Probe finds Mizuho lax about cleaning up mob loans

TOKYO (AP) β€” A probe has found Japanese bank Mizuho Financial Group lax in cleaning up loans linked to organized crime, highlighting troubles with corporate governance in the world’s third-largest economy.

An outside panel said Tokyo-based Mizuho, Japan’s No. 2 bank by assets, failed to do what was expected in reducing and preventing mob-related loans. But it said the bank had not engaged in a deliberate cover-up.

The panel headed by Hideki Nakagome, who also led an investigation into accounting fraud at camera and medical equipment maker Olympus Corp., characterized the more than 200 million yen ($2 million) in lending as “captive loans” acquired when Mizuho bought consumer finance company Orient Corp.

Senior Mizuho executives neglected to ensure compliance with laws against dealings with organized crime after it discovered the loans in early 2011, the panel said in a report Monday. Soon after, Mizuho’s management became preoccupied with ATM malfunctions triggered by an influx of donations for victims of the 2011 tsunami disaster.

The report outlined plans it said Mizuho will present to the Financial Services Agency, which has demanded that the bank “improve” its lending business.

They include ending the loans, stepping up anti-mob screening of incoming business, tighter corporate governance and improving awareness among management and other employees about the need to prevent dealings with those linked to organized crime.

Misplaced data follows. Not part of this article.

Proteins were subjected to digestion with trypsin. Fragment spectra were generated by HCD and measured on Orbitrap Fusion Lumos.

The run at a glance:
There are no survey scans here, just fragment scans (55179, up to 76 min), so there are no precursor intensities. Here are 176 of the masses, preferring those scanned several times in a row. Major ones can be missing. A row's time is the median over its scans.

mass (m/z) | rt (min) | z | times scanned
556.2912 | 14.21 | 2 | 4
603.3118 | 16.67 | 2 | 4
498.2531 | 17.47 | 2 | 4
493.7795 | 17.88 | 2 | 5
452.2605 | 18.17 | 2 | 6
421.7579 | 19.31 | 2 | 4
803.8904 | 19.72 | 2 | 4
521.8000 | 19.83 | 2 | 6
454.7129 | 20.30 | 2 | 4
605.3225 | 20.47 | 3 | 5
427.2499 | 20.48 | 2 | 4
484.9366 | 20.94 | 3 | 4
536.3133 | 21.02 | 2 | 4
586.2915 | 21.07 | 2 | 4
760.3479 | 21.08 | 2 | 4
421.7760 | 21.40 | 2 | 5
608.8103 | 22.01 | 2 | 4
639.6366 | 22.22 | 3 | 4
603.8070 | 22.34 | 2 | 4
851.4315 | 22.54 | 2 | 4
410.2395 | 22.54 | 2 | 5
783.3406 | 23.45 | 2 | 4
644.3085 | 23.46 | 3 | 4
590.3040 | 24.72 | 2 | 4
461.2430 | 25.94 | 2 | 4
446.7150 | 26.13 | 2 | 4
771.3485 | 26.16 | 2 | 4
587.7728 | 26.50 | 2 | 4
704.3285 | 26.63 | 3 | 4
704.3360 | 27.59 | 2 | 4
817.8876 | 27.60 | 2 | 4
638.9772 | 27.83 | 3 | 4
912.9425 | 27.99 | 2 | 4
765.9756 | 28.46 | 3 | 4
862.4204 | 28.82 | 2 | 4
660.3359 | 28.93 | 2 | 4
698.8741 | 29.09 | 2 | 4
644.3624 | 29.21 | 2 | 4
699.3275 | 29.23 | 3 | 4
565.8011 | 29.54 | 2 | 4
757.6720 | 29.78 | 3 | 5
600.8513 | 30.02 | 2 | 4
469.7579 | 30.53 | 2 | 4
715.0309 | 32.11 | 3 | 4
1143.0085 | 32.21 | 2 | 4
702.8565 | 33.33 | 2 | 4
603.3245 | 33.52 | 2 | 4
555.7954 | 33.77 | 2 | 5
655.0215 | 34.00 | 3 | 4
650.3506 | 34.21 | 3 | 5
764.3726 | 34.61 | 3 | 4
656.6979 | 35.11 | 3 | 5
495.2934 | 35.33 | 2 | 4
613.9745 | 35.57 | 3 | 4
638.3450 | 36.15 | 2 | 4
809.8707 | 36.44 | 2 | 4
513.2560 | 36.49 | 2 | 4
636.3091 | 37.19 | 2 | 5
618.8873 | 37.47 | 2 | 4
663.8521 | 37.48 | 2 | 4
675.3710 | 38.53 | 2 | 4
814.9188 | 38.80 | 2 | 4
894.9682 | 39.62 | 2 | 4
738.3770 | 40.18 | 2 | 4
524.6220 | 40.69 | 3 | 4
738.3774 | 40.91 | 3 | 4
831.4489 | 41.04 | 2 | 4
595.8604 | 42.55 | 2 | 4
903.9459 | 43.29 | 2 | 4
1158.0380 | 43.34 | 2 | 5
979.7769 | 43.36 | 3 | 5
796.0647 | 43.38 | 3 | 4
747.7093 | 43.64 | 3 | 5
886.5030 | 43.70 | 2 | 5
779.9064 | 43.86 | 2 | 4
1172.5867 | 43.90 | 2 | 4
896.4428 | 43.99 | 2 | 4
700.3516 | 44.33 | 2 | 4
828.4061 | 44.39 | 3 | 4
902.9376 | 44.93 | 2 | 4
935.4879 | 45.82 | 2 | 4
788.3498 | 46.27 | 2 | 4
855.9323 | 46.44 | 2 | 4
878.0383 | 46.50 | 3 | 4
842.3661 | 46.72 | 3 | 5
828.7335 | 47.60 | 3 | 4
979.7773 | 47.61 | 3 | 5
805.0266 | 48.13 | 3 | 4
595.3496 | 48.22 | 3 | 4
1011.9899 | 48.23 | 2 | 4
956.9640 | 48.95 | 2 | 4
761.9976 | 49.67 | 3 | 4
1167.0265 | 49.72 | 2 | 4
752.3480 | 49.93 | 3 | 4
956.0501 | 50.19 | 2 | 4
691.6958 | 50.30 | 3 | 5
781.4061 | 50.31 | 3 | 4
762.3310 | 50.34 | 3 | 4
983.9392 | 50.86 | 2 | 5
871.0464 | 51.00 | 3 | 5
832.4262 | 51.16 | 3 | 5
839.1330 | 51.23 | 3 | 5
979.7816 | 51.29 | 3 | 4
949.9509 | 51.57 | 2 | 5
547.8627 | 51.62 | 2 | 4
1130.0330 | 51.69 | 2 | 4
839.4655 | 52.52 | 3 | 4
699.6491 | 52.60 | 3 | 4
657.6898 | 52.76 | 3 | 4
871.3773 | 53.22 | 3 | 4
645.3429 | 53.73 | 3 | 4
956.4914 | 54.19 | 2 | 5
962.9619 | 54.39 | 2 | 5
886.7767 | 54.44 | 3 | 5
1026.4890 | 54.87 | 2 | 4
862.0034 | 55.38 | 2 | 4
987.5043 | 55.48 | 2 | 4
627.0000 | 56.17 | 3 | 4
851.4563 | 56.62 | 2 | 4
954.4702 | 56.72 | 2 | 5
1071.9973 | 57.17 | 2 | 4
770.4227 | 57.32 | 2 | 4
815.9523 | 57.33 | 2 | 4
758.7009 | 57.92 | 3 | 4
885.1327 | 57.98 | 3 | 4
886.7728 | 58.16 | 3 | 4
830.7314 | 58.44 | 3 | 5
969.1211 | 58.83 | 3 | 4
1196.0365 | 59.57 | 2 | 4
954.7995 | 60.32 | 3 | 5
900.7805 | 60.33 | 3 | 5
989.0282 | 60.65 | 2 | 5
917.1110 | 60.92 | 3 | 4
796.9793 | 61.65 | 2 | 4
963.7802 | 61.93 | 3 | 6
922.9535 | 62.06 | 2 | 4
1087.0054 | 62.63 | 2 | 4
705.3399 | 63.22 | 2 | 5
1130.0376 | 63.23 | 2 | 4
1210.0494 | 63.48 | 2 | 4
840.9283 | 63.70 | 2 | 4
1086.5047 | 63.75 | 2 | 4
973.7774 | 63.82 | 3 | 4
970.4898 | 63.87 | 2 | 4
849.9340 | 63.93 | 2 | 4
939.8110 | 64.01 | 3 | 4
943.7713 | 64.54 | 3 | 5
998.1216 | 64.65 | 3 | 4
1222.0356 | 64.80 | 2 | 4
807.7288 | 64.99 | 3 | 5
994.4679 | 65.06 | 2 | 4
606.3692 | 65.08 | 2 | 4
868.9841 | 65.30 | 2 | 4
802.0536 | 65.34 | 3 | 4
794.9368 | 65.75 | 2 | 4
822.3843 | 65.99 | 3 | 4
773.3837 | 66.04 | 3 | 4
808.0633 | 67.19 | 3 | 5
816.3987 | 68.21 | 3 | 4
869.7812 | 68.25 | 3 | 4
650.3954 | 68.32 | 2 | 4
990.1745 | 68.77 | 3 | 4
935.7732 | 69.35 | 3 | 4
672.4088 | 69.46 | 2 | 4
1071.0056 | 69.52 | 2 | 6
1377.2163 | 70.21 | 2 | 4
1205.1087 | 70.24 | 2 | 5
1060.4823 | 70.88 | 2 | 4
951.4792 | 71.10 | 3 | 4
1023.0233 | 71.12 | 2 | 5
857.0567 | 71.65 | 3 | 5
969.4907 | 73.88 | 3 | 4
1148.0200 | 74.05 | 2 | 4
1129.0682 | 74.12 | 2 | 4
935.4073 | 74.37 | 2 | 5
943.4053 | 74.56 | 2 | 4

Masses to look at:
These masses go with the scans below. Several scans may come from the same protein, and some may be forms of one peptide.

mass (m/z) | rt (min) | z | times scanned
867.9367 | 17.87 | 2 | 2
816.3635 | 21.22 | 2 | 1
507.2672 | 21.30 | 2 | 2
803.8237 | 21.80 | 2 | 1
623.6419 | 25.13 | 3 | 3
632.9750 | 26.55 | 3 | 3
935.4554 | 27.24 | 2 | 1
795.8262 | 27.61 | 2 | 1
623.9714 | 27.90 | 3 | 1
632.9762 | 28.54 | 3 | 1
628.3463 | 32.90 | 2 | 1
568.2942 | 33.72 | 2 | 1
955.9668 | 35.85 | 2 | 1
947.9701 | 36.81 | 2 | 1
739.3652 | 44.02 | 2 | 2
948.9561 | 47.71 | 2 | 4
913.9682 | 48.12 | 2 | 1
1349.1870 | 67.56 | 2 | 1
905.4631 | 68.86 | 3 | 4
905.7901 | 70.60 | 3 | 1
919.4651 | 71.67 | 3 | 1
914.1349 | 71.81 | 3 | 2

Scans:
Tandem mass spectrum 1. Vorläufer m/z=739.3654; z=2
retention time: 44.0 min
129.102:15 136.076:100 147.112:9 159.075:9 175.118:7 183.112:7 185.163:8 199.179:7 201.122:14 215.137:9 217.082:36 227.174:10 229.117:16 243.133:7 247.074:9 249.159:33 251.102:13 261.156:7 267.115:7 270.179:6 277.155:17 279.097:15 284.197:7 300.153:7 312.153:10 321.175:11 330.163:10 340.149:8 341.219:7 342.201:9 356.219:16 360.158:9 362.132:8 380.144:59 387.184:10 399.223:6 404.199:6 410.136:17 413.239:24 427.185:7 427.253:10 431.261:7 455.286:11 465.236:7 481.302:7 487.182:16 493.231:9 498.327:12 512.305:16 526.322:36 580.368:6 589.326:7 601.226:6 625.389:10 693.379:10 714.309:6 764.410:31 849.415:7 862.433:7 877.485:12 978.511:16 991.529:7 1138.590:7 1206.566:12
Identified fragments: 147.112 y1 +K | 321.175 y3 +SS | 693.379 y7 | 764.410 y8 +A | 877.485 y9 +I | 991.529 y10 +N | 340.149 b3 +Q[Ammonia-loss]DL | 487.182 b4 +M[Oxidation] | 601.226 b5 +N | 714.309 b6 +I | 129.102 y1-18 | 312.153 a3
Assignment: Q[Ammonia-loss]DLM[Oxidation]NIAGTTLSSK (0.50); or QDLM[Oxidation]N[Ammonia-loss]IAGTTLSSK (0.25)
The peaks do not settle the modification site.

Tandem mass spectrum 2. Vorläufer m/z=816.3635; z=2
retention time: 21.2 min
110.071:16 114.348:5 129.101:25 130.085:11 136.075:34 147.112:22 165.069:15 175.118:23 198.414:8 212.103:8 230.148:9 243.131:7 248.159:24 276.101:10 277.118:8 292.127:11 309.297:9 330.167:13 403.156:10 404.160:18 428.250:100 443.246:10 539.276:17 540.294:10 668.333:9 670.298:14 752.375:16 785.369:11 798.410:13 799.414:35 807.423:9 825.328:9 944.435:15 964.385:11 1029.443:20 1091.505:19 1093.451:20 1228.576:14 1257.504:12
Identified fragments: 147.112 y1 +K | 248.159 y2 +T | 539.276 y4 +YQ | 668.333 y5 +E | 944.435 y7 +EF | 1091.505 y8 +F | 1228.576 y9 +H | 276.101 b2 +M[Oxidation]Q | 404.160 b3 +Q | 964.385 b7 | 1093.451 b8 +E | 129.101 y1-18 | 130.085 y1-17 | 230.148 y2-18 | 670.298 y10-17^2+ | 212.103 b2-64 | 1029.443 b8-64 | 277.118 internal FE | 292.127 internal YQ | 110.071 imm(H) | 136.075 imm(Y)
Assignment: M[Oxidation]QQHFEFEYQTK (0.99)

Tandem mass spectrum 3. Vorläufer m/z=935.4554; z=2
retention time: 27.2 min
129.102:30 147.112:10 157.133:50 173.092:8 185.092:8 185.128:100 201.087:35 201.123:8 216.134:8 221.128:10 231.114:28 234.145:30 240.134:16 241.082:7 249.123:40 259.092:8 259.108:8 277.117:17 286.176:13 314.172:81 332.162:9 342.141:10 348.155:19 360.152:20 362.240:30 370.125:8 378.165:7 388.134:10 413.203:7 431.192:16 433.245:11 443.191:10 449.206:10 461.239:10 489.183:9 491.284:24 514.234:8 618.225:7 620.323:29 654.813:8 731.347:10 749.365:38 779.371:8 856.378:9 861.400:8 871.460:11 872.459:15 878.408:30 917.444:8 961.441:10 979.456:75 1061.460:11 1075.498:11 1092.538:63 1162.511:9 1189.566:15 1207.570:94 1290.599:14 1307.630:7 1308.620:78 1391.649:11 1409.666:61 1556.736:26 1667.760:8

Mizuho faced a Monday deadline for presenting that plan to the agency.

The bank on Friday denied news reports saying its chairman would step down and president lose months of pay as penalties meted out to some 30 Mizuho executives for failing to comply with laws against lending to “anti-social forces,” a byword in Japan for criminal gangs.

The troubles at Mizuho underscore the difficulties financial companies confront in avoiding dealings with organized crime and have reinforced calls for more data sharing by police and financial institutions.

Japanese gangs, known as “yakuza,” have long been involved in many areas of the economy, despite efforts to freeze them out of the financial system.

But the panel also faulted Mizuho’s corporate governance, a perennial problem highlighted by a stream of scandals over negligence, fraud and other troubles in some of Japan’s most elite companies.

In a governance report issued July 1, Mizuho outlined a code of conduct that abjures any influence or dealings with “anti-social elements.”

The bank pledged to “oppose firmly the activities of any anti-social elements that threaten the rule of law, public order and safety” and to ensure compliance with its code of conduct.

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